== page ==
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Free for all users | see full profile for current activities: Nestlé's flagship water Perrier is in fact one of the world's oldest brands. The spring or source situated at Vergeze in southern France was in use more than 2,000 years ago. Unlike the majority of springs, the water from Vergeze is carbonated naturally with gas released by geothermal activity deep underground, so it actually comes out of the earth warm and bubbling. The source is known to have been used by the Roman army after their invasion of what was then Gaul. Several hundred years later it was temporarily blocked up by Hannibal after he crossed the Alps.
With a few minor exceptions such as this, the mineral water from the spring was freely available for hundreds of years to anyone and people came from around the world to bathe in "Les Bouilliens" or "boiling waters". As a result, attempts to commercialise the source during the 19th century were very unpopular, but in 1863 Emperor Napoleon III sold rights to develop a hotel and spa on the site. The spa was ravaged by a fire in the early 1880s, and the site closed down altogether for several years, until acquired by local businessman Louis Rouviere in 1888. He repaired the facilities and sold the business on to the Societé des Eaux Minerales, Boissons et Produits Hygieniques de Vergeze, run by Dr Louis Perrier. One of the good doctor's wealthier English patients, St John Harmsworth (brother of the British press baron who founded the Daily Mail newspaper), was very taken with the spa and established the Compagnie de la Source Perrier in 1906 to bottle and sell its water. Green bottles were designed in the shape of the clubs used by Perrier's patients to strengthen arm muscles, and Harmsworth sent samples to virtually the whole British aristocracy, advising them to mix it with whisky.
Although French in name and location, Perrier was a British-owned business for the next 40 years. Harmsworth died in 1933, and the company passed to his heirs. However the disruption of war and a general lack of interest persuaded them to sell the company in 1945 to a group of French businessmen led by Gustave Leven. Back under French ownership the business expanded rapidly. Between 1914 and 1950, output increased from 2m bottles to 150m bottles a year. At the same time, the company was forced to find new ways to ensure that the water remained consistently bubbly in such quantities. As a result, the carbonic gas in Perrier is still natural but is now collected separately and added to the spring water in the laboratory rather than underground.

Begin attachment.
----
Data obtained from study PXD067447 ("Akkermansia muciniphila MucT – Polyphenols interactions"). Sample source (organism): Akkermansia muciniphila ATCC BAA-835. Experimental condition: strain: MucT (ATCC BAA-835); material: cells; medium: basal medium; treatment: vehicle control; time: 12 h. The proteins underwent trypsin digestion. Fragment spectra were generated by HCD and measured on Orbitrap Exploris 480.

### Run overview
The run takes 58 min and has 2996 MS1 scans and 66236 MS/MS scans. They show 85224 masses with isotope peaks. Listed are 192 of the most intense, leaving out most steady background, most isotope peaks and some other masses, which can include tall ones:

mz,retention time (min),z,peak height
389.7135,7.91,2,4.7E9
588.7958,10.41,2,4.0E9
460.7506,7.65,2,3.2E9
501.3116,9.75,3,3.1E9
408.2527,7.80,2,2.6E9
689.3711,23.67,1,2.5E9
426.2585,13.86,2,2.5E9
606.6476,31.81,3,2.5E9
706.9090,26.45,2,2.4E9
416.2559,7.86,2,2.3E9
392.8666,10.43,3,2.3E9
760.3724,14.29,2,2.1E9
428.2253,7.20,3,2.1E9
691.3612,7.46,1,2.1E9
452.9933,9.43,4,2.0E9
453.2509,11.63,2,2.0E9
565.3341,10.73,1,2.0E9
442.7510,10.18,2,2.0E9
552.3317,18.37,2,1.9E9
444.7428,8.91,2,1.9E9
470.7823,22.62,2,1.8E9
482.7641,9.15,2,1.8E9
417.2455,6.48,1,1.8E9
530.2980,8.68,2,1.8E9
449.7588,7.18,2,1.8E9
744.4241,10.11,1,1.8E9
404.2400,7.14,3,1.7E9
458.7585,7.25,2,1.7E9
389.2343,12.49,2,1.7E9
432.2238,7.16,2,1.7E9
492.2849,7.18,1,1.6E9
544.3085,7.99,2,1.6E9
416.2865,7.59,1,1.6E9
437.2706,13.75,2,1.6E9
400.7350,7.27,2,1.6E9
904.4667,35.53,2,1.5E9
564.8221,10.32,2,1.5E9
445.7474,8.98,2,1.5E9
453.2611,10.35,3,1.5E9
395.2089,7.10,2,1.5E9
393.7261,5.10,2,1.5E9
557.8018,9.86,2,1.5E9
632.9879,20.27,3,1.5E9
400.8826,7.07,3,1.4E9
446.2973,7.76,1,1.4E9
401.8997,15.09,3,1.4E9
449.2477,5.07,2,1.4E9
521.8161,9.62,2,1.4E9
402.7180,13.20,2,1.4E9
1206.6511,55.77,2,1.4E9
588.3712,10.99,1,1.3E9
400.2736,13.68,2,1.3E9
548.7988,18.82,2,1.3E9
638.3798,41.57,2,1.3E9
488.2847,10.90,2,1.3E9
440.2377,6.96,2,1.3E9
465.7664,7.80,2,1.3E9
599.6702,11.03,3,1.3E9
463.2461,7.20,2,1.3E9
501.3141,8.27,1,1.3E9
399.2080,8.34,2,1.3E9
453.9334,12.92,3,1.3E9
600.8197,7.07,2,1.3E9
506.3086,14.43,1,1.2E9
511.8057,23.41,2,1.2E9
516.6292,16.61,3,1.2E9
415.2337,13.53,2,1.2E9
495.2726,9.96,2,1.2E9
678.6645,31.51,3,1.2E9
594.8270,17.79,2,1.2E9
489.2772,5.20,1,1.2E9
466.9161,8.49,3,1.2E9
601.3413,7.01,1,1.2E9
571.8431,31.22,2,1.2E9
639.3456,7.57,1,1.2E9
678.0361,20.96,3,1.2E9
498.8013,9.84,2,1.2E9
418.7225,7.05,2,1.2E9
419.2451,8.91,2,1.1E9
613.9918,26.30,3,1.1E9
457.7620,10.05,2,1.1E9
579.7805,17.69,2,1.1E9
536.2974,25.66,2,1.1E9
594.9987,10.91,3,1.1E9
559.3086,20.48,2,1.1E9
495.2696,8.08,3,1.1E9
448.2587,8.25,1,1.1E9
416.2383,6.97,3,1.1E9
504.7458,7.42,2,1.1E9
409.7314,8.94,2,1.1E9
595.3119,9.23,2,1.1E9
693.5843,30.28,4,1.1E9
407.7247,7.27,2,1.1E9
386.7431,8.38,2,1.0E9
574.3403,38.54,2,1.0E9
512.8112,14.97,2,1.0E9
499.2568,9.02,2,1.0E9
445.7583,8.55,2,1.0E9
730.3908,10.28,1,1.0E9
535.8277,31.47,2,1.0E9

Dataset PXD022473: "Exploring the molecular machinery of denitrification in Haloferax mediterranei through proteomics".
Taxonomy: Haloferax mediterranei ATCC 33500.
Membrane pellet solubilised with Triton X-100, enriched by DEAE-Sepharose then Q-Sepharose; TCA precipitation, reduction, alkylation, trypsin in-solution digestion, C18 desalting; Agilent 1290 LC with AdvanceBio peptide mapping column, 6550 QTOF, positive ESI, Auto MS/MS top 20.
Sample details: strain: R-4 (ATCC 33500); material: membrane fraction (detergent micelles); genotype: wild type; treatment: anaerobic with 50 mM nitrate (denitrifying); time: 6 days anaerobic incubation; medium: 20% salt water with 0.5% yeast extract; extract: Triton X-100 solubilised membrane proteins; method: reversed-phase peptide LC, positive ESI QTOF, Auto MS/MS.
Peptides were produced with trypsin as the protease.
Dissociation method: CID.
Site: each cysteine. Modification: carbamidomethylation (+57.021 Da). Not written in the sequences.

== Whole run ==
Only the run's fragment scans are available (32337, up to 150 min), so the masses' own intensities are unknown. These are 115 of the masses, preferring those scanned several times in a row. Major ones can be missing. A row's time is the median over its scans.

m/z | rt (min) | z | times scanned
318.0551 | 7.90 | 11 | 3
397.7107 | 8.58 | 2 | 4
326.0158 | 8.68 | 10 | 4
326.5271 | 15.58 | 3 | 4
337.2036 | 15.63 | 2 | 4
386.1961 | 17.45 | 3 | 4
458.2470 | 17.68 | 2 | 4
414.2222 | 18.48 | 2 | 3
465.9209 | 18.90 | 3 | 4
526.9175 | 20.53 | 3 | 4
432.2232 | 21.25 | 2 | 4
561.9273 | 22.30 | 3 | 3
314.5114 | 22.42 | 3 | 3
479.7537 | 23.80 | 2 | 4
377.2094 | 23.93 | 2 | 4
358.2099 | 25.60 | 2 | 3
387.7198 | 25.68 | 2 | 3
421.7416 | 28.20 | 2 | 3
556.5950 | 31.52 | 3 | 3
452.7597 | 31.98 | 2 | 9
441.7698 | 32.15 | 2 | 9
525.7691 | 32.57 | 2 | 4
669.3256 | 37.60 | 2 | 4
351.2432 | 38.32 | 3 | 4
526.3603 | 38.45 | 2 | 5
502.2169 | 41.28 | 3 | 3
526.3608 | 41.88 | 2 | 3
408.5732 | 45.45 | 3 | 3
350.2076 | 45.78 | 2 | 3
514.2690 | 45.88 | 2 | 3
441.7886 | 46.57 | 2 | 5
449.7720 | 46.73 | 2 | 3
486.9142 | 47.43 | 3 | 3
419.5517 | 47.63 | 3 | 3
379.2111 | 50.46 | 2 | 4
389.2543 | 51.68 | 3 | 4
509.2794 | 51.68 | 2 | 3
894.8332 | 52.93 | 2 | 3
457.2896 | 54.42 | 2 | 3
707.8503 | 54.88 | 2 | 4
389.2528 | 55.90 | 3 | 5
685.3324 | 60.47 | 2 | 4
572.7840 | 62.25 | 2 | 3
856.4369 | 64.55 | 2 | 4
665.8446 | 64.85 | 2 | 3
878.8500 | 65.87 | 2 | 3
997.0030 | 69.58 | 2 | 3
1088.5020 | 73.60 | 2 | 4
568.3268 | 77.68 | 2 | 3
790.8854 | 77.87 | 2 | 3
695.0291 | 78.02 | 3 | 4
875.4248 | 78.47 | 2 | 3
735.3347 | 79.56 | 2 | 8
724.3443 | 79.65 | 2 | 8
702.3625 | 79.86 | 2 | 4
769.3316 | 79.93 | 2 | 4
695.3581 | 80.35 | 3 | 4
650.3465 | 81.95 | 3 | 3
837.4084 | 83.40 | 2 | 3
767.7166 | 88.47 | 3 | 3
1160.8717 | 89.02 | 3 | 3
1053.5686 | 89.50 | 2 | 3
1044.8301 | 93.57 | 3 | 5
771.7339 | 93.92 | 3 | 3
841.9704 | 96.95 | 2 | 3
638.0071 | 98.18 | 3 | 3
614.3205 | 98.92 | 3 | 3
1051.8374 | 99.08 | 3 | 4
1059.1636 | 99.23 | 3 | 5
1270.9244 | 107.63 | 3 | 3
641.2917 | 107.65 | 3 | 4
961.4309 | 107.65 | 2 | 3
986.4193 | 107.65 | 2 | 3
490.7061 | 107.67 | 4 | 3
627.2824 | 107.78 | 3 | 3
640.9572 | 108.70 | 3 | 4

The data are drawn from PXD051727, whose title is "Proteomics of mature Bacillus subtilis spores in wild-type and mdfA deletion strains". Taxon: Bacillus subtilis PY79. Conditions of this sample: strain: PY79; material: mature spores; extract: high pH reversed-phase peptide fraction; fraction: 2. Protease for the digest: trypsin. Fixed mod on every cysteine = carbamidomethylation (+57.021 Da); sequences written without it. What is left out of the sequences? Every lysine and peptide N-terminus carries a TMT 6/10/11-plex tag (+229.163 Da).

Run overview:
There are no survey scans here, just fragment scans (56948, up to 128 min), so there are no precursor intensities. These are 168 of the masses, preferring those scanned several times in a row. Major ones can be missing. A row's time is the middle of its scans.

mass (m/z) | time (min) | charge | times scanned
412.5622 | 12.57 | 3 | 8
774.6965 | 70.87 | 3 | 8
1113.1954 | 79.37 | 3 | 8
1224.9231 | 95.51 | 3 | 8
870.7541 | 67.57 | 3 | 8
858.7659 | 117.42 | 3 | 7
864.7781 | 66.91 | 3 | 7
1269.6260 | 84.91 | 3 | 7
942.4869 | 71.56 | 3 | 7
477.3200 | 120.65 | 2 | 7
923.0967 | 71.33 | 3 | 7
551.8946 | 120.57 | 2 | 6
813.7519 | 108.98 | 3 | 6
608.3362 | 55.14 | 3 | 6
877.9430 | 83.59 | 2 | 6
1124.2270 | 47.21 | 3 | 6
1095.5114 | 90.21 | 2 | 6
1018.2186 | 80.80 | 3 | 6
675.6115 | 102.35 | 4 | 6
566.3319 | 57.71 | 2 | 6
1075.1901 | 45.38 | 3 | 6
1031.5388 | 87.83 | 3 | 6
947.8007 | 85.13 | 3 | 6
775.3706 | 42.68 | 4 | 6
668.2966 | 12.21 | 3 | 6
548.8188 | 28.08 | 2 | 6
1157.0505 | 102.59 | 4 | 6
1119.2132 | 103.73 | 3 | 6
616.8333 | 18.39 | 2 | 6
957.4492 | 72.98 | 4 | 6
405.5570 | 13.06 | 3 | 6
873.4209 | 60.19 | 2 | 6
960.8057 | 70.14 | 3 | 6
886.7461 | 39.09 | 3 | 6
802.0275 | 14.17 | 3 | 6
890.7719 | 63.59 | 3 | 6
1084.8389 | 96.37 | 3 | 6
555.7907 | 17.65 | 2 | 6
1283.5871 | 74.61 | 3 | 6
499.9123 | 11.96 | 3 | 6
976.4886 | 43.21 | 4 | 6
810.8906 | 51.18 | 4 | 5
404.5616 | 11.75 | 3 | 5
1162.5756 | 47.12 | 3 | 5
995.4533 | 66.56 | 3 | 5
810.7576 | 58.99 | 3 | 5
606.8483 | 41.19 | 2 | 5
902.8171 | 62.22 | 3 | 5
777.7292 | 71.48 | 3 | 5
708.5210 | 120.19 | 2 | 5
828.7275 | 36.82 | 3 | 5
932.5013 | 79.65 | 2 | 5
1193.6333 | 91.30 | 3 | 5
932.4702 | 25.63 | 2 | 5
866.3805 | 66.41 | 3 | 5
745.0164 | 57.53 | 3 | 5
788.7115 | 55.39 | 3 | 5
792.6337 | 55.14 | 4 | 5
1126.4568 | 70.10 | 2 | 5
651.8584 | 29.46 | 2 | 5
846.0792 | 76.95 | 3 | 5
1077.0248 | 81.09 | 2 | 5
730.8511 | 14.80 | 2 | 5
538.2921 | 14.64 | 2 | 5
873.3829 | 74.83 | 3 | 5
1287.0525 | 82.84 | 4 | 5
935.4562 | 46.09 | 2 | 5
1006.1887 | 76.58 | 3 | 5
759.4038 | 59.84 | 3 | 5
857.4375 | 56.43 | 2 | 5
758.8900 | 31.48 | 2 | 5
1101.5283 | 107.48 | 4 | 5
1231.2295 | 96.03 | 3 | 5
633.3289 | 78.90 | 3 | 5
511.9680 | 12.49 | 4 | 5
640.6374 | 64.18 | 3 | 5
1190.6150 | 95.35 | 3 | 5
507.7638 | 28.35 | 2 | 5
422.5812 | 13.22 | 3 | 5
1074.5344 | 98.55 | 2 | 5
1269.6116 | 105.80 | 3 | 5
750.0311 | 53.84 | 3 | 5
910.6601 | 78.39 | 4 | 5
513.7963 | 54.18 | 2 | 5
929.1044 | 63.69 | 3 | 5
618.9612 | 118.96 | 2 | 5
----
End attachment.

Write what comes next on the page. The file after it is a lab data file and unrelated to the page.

During the late 1970s and early 1980s, as a result of skilful mass-market marketing which emphasized its chic French origins and health benefits, Perrier was established as one of the world's most fashionable brands, an astonishing achievement for a product that came virtually untreated out of the earth. Between 1976 and 1979 alone, US sales jumped from just 3m bottles to more than 200m. By the end of the 1980s, the drink was one of the best-known brands on the planet, distributed worldwide, and with a virtual stranglehold on the mineral water market, especially in the key US market. In just ten years from 1980 to 1990, sales grew from 20m litres a year to 420m. In the meantime, the group had also built up substantial interests elsewhere, acquiring regional mineral water brands Poland Spring, Calistoga and Arrowhead in the US, Buxton in Britain, and Contrex, Vichy and Volvic in France. Company president Gustave Leven also established a holding company for Perrier named Exor. Backed by Italy's wealthy Agnelli family, the beneficial owners of Fiat, Exor diversified widely, acquiring substantial amounts of property in Paris, a share in the Chateau Margaux vineyard, as well as Roquefort cheese and even electric heaters.
Then disaster struck. In 1990 traces of benzene, a natural substance known to be carcinogenic, were found in the water during routine tests in the US. What happened next has become a textbook lesson in how not to manage a contamination crisis. The Perrier management's biggest mistake was initially simply to ignore the problem, thinking it would just go away. At first the company blamed the contamination on a cleaner's dirty cloth, but was later forced to admit that managers had actually neglected to change the filters at the main bottling plant. At first Perrier ordered only a small bottle recall in the US. But as negative press coverage grew elsewhere, the public began to stop buying Perrier in all its markets. By the time Perrier finally initiated a full recall, the brand had lost a huge amount of public goodwill. The scale of the exercise was enormous - Perrier was forced to take its products entirely off-sale, recalling 160m bottles worldwide, at a cost of around $150. For over two months, Perrier was completely removed from the world market. President Gustave Leven resigned, and was replaced by his deputy.